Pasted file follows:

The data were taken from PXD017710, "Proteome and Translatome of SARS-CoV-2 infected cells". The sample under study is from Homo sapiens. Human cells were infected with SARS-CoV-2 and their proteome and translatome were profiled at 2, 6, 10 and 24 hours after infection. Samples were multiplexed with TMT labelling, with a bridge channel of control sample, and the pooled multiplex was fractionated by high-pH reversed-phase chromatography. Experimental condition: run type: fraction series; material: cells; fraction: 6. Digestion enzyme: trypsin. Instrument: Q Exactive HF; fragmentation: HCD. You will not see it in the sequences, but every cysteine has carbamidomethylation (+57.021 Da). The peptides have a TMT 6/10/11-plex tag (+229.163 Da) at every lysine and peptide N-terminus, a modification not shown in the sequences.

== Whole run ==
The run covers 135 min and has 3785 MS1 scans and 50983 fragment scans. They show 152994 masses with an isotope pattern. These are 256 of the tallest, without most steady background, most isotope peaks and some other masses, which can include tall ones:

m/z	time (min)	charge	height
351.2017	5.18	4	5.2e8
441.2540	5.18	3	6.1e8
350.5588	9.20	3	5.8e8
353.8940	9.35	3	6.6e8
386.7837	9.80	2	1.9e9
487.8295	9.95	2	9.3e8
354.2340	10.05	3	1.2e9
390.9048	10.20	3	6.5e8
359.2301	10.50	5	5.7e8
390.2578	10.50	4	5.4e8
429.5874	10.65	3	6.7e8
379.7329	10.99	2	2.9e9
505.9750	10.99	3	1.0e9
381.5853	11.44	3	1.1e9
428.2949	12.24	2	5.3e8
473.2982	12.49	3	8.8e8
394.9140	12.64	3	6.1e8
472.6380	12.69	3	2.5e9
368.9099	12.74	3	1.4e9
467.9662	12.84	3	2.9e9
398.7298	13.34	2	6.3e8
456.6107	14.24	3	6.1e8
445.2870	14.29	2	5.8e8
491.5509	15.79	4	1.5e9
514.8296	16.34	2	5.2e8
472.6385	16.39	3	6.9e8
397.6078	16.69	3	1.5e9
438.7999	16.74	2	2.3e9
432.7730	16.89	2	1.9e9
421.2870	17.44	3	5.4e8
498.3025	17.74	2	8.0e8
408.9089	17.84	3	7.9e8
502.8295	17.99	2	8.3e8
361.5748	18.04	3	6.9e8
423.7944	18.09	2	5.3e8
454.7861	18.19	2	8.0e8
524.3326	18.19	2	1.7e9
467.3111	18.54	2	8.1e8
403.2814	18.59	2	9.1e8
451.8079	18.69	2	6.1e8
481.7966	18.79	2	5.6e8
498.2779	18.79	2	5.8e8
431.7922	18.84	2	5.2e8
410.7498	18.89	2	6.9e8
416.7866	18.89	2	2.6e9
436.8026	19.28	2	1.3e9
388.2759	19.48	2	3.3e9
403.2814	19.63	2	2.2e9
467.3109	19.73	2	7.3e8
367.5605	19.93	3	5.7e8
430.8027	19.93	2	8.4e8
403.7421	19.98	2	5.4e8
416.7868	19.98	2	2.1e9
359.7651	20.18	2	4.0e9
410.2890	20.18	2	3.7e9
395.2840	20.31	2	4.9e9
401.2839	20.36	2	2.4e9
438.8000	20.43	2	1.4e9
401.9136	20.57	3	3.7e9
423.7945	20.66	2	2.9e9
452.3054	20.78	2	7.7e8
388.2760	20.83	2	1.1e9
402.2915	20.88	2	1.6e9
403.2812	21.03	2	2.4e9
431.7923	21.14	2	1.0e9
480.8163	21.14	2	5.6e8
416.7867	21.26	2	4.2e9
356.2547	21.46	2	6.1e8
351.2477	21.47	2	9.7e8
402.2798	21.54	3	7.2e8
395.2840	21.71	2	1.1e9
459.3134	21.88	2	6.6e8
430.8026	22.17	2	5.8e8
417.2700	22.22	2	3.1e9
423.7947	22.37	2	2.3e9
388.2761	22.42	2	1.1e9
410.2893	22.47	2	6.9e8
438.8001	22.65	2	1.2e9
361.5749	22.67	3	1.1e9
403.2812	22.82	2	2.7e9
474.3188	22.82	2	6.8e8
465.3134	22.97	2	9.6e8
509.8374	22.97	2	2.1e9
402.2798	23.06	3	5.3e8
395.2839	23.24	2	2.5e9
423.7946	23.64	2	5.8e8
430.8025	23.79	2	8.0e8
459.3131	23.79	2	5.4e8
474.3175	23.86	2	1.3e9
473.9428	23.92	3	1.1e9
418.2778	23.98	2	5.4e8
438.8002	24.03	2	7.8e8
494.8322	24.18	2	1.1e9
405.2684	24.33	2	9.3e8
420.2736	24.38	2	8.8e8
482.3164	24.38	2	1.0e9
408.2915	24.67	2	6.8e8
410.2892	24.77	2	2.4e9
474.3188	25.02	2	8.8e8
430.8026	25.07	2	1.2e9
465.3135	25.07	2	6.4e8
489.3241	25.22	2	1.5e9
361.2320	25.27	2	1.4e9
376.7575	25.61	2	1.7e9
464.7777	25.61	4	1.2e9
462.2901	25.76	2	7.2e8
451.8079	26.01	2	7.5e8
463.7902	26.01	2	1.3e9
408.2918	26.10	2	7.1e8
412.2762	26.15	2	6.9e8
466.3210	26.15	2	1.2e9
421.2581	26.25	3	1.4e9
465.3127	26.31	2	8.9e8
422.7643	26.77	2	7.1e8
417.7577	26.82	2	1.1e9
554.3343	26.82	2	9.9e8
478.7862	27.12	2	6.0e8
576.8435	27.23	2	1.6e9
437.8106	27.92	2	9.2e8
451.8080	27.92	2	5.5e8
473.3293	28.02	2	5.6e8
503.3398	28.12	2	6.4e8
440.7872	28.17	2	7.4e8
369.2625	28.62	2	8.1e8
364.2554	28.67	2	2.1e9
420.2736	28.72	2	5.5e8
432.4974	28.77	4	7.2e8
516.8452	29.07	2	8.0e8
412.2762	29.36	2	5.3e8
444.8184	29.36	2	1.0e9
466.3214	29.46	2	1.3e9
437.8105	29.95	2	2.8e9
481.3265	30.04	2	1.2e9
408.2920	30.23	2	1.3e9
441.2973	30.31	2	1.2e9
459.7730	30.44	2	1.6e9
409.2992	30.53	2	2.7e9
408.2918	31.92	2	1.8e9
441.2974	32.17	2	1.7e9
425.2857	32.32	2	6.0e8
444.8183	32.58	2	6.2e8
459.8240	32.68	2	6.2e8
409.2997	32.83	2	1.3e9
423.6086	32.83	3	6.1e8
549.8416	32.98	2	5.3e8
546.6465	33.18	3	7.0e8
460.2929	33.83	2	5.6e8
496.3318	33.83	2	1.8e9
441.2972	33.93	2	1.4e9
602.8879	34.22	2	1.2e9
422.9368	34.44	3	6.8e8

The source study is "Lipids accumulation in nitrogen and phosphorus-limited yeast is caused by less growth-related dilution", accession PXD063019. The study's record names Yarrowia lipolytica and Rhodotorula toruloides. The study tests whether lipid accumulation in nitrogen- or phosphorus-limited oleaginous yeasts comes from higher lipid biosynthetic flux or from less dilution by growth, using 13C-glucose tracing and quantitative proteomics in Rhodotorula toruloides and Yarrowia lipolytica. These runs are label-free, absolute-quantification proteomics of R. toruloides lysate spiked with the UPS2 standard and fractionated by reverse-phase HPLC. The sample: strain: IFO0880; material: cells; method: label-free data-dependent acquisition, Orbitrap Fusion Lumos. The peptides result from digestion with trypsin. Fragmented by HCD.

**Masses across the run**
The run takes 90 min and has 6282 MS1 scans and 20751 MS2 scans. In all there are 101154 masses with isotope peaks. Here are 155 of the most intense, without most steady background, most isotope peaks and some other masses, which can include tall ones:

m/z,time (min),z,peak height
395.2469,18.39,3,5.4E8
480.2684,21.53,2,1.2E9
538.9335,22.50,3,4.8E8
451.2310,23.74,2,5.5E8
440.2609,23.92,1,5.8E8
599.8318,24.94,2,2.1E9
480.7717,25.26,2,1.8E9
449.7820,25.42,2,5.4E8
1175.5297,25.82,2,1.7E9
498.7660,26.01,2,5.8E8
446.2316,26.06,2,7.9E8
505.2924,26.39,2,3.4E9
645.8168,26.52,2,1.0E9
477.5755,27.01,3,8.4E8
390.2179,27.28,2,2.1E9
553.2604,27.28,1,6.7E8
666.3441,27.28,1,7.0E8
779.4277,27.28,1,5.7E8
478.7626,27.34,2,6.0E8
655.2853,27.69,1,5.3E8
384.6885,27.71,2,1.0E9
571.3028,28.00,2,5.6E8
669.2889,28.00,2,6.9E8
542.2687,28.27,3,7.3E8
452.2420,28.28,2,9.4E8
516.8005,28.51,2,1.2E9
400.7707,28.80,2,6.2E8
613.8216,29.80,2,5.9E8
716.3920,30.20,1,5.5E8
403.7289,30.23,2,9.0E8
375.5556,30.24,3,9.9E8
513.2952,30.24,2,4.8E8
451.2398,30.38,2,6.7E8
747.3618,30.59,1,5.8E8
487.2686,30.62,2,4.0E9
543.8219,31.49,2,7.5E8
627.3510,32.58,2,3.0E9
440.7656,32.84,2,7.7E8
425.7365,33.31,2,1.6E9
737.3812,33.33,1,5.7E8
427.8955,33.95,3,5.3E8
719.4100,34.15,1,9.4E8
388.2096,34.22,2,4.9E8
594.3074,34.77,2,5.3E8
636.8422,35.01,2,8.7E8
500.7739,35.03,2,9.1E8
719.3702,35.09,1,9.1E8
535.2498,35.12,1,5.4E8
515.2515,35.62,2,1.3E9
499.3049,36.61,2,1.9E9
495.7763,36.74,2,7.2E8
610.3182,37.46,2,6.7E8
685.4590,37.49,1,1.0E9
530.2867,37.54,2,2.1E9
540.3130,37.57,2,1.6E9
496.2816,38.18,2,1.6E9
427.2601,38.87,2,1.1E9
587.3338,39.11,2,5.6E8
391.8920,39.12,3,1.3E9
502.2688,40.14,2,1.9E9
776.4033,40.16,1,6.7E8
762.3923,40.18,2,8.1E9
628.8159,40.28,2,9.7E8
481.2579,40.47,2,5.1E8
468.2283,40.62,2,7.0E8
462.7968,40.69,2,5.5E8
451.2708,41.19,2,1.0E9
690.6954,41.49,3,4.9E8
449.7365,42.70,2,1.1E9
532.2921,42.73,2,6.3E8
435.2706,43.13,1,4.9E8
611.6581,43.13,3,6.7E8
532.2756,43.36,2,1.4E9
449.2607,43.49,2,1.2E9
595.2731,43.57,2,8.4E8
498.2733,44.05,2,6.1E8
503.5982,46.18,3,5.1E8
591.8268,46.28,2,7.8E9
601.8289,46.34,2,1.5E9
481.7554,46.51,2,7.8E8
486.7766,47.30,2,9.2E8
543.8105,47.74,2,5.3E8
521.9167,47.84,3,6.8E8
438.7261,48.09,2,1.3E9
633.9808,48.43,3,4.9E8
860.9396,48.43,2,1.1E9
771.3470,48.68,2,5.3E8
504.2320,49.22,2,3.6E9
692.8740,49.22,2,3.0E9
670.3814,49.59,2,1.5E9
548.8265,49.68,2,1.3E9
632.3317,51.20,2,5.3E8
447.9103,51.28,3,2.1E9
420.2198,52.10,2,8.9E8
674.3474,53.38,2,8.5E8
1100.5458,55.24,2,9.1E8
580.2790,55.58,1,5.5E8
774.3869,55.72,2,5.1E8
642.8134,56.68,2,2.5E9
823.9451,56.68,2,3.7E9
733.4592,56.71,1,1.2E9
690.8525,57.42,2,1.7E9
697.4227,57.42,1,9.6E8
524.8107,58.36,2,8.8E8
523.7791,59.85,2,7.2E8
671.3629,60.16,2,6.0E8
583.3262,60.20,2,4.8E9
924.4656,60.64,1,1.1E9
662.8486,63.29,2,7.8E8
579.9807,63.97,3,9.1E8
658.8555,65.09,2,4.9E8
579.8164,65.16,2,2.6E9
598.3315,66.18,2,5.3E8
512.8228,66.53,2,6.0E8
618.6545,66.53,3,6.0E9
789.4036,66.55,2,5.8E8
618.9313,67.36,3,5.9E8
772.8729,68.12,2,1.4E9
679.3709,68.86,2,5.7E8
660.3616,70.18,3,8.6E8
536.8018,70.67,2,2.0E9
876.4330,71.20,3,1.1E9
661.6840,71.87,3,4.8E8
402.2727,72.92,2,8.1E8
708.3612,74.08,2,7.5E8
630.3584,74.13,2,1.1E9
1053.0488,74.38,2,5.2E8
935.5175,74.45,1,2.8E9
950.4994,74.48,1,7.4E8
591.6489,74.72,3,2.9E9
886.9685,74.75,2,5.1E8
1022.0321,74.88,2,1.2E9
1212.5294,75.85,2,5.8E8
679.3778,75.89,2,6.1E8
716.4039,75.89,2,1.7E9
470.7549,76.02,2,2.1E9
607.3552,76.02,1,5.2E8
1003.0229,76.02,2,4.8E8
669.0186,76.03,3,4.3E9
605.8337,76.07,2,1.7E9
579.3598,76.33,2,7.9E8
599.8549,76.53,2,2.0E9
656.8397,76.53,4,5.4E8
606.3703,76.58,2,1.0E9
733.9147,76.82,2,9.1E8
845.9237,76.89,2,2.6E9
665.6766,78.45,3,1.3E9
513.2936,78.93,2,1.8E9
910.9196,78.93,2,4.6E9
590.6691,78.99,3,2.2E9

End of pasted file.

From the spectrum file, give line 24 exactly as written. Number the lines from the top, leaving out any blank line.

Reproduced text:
467.9662	12.84	3	2.9e9